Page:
OBJECTIVES: To study smoking habits among men with abdominal aortic aneurysm at screening at 65 years of age, and during follow-up, as a base-line study to evaluate future interventions.
DESIGN: Nested case-control study.
PATIENTS AND METHODS: Between 2006 and 2011, 8150 65-year-old men (compliance 85%) were screened for AAA in Uppsala County, Sweden. Among 292 men with an aortic diameter of at least 25 mm, 77 were active smokers at the time of screening. At follow-up of smoking habits in 2012, 53 men (69%) participated in this study, 28 had an AAA of at least 30 mm and 25 a sub-aneurysmal aorta (SAA) 25-29 mm at baseline. For each case, one control was randomly selected, all active smokers with aortic diameter less than 25 mm at baseline, matched for age and year of screening. Telephone interviews were performed at a median 34 months (range: 4-67) after screening.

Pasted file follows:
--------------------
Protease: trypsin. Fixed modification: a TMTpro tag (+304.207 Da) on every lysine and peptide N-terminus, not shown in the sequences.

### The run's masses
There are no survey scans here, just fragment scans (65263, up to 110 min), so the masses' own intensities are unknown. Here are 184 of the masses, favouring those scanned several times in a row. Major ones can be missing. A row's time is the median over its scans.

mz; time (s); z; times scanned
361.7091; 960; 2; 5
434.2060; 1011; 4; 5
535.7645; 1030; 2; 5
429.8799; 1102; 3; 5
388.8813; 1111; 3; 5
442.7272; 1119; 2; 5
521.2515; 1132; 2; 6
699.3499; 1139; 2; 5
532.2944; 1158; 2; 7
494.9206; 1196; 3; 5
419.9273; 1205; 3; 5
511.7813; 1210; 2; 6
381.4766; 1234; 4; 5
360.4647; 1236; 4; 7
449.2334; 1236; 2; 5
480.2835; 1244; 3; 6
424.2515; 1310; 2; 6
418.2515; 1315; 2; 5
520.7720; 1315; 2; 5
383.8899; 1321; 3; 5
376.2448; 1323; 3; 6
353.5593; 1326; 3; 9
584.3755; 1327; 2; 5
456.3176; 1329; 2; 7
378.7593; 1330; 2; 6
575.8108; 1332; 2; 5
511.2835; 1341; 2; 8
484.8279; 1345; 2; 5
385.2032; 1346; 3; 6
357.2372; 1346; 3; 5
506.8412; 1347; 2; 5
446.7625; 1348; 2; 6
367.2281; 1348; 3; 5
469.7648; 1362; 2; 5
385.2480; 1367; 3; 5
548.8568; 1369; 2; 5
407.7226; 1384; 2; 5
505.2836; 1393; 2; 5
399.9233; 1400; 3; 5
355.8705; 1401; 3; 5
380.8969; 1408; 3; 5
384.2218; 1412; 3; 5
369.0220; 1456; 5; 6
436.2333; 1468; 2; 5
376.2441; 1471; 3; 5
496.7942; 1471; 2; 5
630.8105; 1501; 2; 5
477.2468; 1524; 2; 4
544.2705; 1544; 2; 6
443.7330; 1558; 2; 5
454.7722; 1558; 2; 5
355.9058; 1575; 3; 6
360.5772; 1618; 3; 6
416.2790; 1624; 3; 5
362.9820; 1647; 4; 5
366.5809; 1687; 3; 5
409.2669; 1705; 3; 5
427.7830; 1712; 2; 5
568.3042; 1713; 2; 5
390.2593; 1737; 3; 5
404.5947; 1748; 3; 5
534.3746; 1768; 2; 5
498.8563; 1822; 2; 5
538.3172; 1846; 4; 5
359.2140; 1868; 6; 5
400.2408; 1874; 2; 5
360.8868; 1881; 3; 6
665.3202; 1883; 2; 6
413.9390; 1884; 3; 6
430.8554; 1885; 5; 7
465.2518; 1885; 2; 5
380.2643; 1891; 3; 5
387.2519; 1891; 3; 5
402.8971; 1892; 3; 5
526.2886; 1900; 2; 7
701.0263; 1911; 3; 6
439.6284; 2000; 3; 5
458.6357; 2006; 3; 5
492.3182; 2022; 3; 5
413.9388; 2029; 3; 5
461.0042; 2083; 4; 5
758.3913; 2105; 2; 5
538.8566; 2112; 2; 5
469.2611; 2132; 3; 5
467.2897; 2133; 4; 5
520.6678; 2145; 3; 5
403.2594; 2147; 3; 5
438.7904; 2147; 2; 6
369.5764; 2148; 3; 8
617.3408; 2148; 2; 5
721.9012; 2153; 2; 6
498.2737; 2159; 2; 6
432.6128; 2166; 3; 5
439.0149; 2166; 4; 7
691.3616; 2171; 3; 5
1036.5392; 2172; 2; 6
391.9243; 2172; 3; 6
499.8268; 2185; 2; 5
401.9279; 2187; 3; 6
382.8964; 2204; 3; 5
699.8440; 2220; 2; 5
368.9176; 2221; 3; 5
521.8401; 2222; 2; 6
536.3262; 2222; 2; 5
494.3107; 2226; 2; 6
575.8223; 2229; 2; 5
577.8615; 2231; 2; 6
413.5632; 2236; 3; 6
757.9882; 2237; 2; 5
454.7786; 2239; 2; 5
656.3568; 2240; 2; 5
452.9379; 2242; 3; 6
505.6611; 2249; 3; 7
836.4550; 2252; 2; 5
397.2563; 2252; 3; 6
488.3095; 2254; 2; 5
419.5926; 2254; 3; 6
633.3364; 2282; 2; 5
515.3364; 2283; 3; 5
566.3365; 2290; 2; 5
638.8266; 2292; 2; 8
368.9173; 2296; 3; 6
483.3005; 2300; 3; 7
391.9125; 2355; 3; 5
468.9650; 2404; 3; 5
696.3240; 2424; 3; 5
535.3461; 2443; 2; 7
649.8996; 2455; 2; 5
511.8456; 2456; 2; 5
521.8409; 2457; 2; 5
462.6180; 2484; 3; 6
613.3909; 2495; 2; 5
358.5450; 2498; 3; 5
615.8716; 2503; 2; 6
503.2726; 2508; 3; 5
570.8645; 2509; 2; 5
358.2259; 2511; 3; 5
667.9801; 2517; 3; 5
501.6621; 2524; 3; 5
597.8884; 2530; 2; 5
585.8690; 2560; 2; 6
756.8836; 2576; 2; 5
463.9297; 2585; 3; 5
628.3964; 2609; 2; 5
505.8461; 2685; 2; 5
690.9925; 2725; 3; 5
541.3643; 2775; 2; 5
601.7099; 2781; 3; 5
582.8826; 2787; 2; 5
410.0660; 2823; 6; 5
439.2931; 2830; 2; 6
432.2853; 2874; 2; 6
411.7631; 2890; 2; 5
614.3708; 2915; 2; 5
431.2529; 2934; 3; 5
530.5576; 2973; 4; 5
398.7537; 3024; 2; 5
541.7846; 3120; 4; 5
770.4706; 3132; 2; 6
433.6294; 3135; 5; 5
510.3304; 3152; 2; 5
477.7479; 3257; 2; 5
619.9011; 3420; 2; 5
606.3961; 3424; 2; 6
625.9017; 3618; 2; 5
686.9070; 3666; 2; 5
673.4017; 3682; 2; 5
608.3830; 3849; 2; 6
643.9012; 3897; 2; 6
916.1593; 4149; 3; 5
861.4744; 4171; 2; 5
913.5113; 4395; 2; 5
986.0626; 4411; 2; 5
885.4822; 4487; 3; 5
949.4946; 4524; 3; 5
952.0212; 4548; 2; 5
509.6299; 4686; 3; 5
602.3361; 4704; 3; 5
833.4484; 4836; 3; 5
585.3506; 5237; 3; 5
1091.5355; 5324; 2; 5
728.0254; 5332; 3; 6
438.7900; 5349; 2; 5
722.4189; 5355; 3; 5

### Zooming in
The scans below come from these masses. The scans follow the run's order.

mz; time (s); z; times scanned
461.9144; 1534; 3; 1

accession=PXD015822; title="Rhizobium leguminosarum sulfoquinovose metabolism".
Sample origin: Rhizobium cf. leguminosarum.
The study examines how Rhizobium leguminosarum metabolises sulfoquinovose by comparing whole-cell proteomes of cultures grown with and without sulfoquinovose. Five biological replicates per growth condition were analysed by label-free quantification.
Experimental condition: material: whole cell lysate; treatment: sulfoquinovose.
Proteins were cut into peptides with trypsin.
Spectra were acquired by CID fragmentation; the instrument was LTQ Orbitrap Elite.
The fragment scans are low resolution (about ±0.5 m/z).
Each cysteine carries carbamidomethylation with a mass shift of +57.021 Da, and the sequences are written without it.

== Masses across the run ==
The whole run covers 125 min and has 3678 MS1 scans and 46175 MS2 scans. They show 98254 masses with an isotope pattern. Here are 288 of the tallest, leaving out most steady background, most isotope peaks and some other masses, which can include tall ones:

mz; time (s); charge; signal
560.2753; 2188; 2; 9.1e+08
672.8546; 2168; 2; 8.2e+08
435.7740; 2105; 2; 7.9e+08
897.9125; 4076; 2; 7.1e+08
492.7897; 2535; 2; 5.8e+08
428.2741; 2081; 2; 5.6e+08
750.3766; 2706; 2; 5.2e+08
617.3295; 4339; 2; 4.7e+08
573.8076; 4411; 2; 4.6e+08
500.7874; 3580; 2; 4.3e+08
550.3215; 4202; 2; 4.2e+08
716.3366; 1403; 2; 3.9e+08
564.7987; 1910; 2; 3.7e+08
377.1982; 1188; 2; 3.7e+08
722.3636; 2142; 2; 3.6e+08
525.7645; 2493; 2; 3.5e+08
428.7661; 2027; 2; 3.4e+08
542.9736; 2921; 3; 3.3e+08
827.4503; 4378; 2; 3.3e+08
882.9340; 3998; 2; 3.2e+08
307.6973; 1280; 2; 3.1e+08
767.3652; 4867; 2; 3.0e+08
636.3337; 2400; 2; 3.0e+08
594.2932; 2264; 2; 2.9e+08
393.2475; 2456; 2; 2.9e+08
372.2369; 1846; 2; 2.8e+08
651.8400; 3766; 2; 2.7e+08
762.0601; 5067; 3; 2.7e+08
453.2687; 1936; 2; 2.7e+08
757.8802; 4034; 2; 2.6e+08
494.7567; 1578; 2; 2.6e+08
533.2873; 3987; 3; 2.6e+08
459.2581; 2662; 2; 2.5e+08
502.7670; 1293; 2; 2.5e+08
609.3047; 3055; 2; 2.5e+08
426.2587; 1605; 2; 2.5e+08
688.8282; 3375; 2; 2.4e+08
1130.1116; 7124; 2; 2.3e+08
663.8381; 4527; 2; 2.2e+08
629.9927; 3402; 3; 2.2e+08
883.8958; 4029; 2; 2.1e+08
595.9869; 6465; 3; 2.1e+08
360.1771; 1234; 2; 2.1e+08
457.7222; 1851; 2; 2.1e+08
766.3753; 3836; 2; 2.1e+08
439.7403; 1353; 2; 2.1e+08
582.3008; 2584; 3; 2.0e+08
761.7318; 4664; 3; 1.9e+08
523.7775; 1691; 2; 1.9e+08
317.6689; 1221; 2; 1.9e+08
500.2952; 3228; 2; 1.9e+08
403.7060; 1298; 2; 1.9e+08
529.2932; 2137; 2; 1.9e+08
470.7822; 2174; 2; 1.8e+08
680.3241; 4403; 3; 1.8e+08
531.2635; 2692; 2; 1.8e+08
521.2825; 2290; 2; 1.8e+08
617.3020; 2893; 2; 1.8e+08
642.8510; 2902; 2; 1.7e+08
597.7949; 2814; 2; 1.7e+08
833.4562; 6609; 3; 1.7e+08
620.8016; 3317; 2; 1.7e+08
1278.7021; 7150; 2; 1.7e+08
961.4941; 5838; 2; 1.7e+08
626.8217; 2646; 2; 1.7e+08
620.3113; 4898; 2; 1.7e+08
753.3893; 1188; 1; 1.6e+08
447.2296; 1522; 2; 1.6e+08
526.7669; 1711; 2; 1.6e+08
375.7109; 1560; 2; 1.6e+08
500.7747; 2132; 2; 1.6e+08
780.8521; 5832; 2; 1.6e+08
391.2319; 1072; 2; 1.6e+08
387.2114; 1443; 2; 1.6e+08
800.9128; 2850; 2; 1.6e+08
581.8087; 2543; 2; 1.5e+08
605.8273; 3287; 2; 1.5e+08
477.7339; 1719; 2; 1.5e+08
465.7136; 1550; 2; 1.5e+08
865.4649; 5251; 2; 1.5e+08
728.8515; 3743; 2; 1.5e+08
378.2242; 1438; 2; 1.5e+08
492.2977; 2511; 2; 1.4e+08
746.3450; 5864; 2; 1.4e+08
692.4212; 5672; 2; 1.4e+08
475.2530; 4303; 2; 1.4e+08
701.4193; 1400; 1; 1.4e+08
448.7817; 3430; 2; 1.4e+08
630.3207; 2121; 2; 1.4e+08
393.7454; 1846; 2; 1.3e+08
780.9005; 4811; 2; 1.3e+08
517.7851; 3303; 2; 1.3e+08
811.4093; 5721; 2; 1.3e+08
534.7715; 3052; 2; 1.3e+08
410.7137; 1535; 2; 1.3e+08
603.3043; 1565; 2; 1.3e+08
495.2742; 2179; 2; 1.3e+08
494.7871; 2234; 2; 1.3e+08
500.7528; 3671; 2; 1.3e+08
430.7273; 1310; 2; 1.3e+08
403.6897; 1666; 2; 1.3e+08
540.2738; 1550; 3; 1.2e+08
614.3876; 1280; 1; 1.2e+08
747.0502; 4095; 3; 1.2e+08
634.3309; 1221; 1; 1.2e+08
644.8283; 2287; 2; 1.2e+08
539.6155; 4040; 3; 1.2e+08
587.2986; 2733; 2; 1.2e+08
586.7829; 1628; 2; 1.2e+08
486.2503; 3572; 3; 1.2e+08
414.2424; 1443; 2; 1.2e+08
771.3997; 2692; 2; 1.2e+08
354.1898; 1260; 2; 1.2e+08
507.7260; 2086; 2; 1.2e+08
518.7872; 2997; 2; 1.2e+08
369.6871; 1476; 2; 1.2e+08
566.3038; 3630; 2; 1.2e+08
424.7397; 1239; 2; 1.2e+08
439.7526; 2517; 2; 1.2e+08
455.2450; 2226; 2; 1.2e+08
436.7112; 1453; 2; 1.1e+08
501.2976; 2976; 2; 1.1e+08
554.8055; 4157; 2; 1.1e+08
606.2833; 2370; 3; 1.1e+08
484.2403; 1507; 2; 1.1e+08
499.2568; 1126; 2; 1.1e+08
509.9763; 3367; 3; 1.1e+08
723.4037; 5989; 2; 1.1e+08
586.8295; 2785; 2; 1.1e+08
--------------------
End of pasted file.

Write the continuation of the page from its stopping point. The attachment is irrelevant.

RESULTS: Men with AAA had hypertension more often than controls (68% vs. 23%, p < .001). Men with AAA and SAA reported more smoking years than controls (p = .017). Cessation rate among patients with AAA did not differ significantly compared with men with an aorta less than 30 mm (29% vs. 15%, p = .159), but they had reduced their consumption of cigarettes/day significantly more than men with SAA and controls (-8.2 vs. -3.0 vs. -4.5, p = .030). Men with AAA recalled having been informed about the importance of smoking cessation at the time of screening more often (p = .031). There was no difference in growth of the AAA between those who continued, and those who quit smoking (2.03 vs. 2.01 mm/year, p = .982), but the study was not powered to study AAA growth.
CONCLUSIONS: Although counselling in a normal healthcare setting had some effect, the results indicate a need to tailor interventions to further increase smoking cessation rates among men diagnosed with both AAA and SAA.
2014. Vol. 48, no 2, 138-43 p.